According to Tsolakis:
“What better way to explore this music than with a choir whose members are personally connected with the history?”
Indeed, the two choirs combined harmoniously to present a work renowned for its symbolism and acts of resistance and bringing together the collective genius of Kambenellis and Theodorakis.
The first song performed by the two choirs, who both sang in Greek, was Άσμα Ασμάτων (or “Song of Songs”), which opens with the sublime words:
“How beautiful is my love
With her day dress
And a little comb in her hair
Nobody knew how beautiful she is”
Kambanellis had fallen in love with a young Lithuanian Jewish woman, Janina Rimkoute, and the young man desperately searches for his beloved, asking of his fellow inmates:
“Young girls of Mauthausen, young girls of Belsen, have you seen my love?”
They respond - in words that evoke chilling memories - that they have seen her standing on a frozen square with a number on her white arm and a yellow star on her heart.
According to Mikis Theodorakis’ biographer, Gail Holst, the composer’s use of harmonious melodies and rhythms, combined with “sheer beauty of line”, marked a high point in his compositional development.
Extermination through hard labour
The second song in the cycle, O Αντώνης, tells the story of Andonis, a Greek prisoner who tries to help a Jewish inmate working in the rock quarry at the base of the so-called "Stairs of Death". Prisoners were forced to carry roughly-hewn blocks of stone – often weighing as much as 50 kilograms – up the 186 steep and uneven stairs, one prisoner behind the other. As a result, many prisoners would collapse out of sheer exhaustion only to be brutalized by the Nazi guards. Those too ill or too weak to work were sent away for extermination.
The song begins:
There on the wide staircase
the staircase of tears
in Wiener Graben’s deep stone-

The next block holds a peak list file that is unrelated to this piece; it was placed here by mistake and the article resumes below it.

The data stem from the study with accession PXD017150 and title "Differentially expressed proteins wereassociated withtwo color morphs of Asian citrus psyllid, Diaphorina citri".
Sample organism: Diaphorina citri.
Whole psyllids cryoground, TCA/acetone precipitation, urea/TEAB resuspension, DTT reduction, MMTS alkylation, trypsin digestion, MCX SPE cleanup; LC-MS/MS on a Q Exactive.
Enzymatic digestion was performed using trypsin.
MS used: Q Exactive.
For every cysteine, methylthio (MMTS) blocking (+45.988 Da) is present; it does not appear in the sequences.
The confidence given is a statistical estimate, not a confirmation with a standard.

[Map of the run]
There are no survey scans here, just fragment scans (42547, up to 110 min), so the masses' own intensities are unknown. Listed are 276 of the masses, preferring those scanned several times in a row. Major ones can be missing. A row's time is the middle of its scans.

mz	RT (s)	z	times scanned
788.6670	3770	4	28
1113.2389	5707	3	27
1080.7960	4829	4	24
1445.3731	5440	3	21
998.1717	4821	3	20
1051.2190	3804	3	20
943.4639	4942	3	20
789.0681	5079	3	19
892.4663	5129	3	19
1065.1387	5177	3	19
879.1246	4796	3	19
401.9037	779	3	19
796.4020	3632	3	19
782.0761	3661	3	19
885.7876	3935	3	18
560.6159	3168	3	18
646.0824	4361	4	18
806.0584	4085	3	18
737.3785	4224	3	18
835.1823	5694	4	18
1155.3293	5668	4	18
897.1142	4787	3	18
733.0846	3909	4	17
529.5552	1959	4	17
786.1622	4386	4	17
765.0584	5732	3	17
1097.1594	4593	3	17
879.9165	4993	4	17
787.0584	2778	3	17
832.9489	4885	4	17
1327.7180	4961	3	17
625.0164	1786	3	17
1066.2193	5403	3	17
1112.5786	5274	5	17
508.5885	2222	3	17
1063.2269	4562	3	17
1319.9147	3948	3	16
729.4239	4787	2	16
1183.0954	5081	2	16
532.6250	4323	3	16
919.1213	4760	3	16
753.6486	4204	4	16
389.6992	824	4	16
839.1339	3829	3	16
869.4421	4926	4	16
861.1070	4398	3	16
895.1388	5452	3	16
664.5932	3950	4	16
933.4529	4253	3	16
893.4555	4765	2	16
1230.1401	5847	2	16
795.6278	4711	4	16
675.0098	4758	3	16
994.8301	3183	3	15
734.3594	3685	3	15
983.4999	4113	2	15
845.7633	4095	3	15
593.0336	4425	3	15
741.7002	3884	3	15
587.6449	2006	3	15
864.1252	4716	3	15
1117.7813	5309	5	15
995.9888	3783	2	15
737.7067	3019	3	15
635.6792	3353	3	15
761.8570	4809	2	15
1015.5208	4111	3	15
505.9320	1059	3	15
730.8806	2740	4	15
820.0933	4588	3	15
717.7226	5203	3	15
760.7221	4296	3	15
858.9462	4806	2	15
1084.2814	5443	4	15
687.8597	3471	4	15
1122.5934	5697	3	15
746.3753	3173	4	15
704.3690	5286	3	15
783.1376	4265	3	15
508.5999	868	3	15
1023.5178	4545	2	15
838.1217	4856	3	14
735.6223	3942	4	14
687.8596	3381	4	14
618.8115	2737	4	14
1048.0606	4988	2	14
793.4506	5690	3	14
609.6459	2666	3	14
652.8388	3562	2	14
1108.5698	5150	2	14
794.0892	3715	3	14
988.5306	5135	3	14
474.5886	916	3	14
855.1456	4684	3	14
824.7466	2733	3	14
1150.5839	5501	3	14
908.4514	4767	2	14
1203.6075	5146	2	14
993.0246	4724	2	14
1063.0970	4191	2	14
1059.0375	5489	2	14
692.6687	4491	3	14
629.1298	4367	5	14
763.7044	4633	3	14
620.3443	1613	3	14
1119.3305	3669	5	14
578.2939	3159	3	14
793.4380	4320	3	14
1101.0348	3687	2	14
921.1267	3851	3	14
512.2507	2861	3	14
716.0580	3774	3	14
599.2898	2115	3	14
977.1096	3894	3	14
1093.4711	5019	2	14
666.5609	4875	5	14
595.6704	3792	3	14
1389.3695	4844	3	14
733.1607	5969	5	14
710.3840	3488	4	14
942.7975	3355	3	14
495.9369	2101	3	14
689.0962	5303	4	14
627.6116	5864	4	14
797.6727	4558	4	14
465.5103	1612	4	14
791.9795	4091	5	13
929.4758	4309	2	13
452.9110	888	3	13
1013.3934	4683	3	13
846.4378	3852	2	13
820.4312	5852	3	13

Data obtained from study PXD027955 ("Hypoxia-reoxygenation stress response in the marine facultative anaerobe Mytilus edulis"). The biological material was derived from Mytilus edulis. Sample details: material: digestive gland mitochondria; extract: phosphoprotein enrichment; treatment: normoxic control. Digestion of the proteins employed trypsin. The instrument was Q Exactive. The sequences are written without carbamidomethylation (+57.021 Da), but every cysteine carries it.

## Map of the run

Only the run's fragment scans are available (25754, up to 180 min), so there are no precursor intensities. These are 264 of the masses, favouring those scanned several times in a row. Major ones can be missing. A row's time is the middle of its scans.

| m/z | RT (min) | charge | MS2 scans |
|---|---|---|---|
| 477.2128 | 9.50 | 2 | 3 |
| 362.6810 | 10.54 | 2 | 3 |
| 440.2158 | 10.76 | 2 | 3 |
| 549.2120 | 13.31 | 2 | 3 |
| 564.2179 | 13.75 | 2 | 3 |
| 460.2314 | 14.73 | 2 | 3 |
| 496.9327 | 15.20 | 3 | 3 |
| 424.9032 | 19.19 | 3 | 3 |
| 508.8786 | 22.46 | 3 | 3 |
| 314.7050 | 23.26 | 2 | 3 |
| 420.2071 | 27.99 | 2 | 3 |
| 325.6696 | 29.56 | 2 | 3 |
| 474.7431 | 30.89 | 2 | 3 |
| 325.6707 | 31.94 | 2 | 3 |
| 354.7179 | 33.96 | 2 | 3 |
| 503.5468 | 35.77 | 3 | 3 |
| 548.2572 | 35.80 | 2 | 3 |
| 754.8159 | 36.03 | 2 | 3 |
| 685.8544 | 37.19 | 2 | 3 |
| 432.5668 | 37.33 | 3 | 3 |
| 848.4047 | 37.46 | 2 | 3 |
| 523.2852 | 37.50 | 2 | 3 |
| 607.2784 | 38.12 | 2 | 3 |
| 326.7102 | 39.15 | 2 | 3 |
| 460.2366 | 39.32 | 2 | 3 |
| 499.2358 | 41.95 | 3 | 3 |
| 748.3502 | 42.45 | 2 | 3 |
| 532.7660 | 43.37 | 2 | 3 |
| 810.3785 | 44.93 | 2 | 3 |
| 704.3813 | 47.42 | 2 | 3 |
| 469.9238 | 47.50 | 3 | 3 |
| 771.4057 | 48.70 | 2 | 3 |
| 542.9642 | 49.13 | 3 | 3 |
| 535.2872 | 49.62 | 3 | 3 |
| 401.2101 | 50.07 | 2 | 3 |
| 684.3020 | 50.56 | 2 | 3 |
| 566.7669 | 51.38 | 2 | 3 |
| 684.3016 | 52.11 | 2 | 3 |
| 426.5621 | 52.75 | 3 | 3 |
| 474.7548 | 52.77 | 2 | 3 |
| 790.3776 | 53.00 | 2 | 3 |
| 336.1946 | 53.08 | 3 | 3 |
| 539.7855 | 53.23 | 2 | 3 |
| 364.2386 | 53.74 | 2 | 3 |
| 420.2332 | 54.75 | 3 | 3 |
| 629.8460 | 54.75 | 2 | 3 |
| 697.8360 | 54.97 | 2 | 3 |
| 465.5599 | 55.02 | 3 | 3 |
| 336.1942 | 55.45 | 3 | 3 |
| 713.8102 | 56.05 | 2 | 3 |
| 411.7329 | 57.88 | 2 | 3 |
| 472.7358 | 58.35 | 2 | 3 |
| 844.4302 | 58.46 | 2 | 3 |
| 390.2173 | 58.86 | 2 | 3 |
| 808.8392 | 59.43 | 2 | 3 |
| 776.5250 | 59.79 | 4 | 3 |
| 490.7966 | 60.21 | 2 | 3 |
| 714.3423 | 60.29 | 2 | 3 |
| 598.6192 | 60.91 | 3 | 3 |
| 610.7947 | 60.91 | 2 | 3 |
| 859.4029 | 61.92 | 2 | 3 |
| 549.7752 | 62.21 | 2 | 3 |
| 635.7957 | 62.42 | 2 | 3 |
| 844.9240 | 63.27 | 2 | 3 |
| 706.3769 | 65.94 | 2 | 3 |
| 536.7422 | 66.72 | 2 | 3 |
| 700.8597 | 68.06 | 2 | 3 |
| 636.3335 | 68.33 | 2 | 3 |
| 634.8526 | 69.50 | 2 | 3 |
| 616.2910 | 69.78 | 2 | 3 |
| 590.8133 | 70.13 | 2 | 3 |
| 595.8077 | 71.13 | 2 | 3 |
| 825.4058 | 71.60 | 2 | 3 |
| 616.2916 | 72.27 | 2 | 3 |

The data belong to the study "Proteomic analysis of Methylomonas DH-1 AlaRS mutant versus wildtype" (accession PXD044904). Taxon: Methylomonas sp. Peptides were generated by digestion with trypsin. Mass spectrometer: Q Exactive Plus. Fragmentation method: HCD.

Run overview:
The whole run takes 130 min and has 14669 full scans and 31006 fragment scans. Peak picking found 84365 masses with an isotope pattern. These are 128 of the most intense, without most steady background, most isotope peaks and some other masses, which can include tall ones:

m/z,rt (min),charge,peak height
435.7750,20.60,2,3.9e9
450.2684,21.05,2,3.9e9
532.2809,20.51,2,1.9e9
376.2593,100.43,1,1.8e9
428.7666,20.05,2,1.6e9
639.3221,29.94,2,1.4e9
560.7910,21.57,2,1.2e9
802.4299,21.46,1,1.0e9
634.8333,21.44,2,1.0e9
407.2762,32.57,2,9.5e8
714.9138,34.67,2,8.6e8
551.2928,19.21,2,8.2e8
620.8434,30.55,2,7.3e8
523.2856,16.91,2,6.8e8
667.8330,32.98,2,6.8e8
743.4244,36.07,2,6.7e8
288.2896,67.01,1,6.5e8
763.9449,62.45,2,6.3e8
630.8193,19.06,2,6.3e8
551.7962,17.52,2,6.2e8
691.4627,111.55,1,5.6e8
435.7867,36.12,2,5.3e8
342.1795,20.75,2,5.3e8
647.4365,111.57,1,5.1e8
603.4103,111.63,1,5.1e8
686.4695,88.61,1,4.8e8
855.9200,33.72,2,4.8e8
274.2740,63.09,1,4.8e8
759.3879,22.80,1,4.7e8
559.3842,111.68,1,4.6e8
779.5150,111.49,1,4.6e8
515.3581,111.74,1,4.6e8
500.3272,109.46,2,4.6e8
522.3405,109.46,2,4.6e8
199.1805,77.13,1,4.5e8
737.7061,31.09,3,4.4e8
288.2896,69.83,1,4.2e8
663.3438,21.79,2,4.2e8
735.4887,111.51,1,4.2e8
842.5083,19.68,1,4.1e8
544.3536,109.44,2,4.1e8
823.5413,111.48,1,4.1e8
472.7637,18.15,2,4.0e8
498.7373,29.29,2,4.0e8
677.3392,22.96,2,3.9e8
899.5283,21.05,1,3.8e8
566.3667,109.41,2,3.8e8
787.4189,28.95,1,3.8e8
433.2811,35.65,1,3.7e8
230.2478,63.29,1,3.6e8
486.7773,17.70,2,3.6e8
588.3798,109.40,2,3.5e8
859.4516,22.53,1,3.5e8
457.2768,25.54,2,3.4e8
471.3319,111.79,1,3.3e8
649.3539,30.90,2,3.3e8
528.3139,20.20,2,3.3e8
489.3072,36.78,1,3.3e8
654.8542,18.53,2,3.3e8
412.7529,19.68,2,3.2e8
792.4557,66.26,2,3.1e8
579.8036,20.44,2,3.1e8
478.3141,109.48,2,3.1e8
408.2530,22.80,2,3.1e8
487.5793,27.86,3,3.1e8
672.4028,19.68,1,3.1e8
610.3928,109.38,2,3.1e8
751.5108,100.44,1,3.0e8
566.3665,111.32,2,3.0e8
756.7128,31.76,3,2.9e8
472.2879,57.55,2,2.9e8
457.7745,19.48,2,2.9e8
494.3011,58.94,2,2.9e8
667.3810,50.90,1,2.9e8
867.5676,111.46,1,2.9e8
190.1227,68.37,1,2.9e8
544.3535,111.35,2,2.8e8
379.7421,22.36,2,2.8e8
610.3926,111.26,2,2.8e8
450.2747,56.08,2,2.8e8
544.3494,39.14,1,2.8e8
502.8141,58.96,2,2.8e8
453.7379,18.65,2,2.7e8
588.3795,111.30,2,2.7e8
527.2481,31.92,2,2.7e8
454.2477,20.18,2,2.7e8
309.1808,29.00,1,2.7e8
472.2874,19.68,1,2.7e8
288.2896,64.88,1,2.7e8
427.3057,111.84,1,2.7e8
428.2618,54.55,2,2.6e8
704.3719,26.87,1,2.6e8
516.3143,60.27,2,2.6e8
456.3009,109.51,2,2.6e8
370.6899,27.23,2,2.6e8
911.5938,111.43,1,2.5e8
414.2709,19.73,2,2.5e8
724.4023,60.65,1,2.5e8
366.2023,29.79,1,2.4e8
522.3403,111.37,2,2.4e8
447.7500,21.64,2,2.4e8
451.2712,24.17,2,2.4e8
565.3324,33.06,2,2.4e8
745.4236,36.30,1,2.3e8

quarry of cries and lamentation
Jews and partisans stroll by
Jews and partisans fall down
a rock they carry on their back
a rock, a cross of death
Undeterred, Andonis helps his friends when the Nazi guard intervenes and in order to punish the Greek instructs him to carry a boulder twice as heavy. Andonis defiantly lists an even heavier stone and confronts the guard: “My name is Andonis and if you are a man come here on the marble threshing floor”.
The epic lyrics, bolstered by the superb Theodorakian melody, have enshrined the heroism of Andonis whose name would become synonymous with resistance to cruel authority.
The third song, Ο Δραπέτης (The Fugitive), is the story of a hapless prisoner who escapes the camp but cannot find refuge in the hostile surroundings. He is re-captured and executed.
In the last song, Όταν τελειώσει Ο Πόλεμος (When the War Ends), the poet romanticizes about the prospect of returning to love and normalcy, holding hands, kissing at the gate, making love in the gas chamber until the grim shadow of death is finally lifted from the camp:
“Girl with the terrified eyes,
Girl with the frozen hands,
Forget me not when the war is over.”
Sophia Richman, in her book “Mended by the Muse: Creative Transformations of Trauma,” wrote that the song cycle of Mauthausen, as a “requiem for Holocaust victims” raised the consciousness of all Greeks and through its sublime melodic lines, extended harmonies and rhythms, forced listeners to ask, “what happened to our Jews?”
As Vic Alhadeff reminded the audience, in the case of Greece there were approximately 60,000 Jews living in the country when war broke out with the majority in the northern city of Thessaloniki. Of these, some 50,000 were deported to Auschwitz and other concentration camps. Greece’s Jewish population was essentially destroyed by the Nazis.
On May 7, 1995, on the occasion of the 50th anniversary of the liberation of the camp Mikis Theodorakis and his leading singer, Maria Farandouri, returned to Mauthausen, now a place of remembrance, and performed in an outside concert. Thousands of people were present, many of them survivors, including Kampanellis and the Nazi hunter (and Mauthausen survivor), Simon Wiesenthal.
Wiesenthal’s speech was pointed:
“National Socialism, which wanted to dominate and enslave the world, was de facto a composition of hatred and technology. Hate is something terrible. Hatred preceded the millionfold Nazi crime. We must despise these crimes, not only because they have murdered our families, but because they have crushed human dignity.”
Rather fittingly, at Mikis Theodorakis’ funeral in Galatas, Crete in September 2021 the well-known peace activist Henning Zierock (who sadly passed away recently) led the crowd in a heart-warming rendition of what he described as the late composer’s favourite work, "Song of Songs”.
Indeed, no one knows how beautiful my beloved was.
The Ballad of Mauthausen is an enduring testament to the extraordinary resilience of the human spirit in the darkest of times. We must never forget.
George Vardas is the Arts and Culture Editor and Secretary of the Australian Hellenic Council (NSW)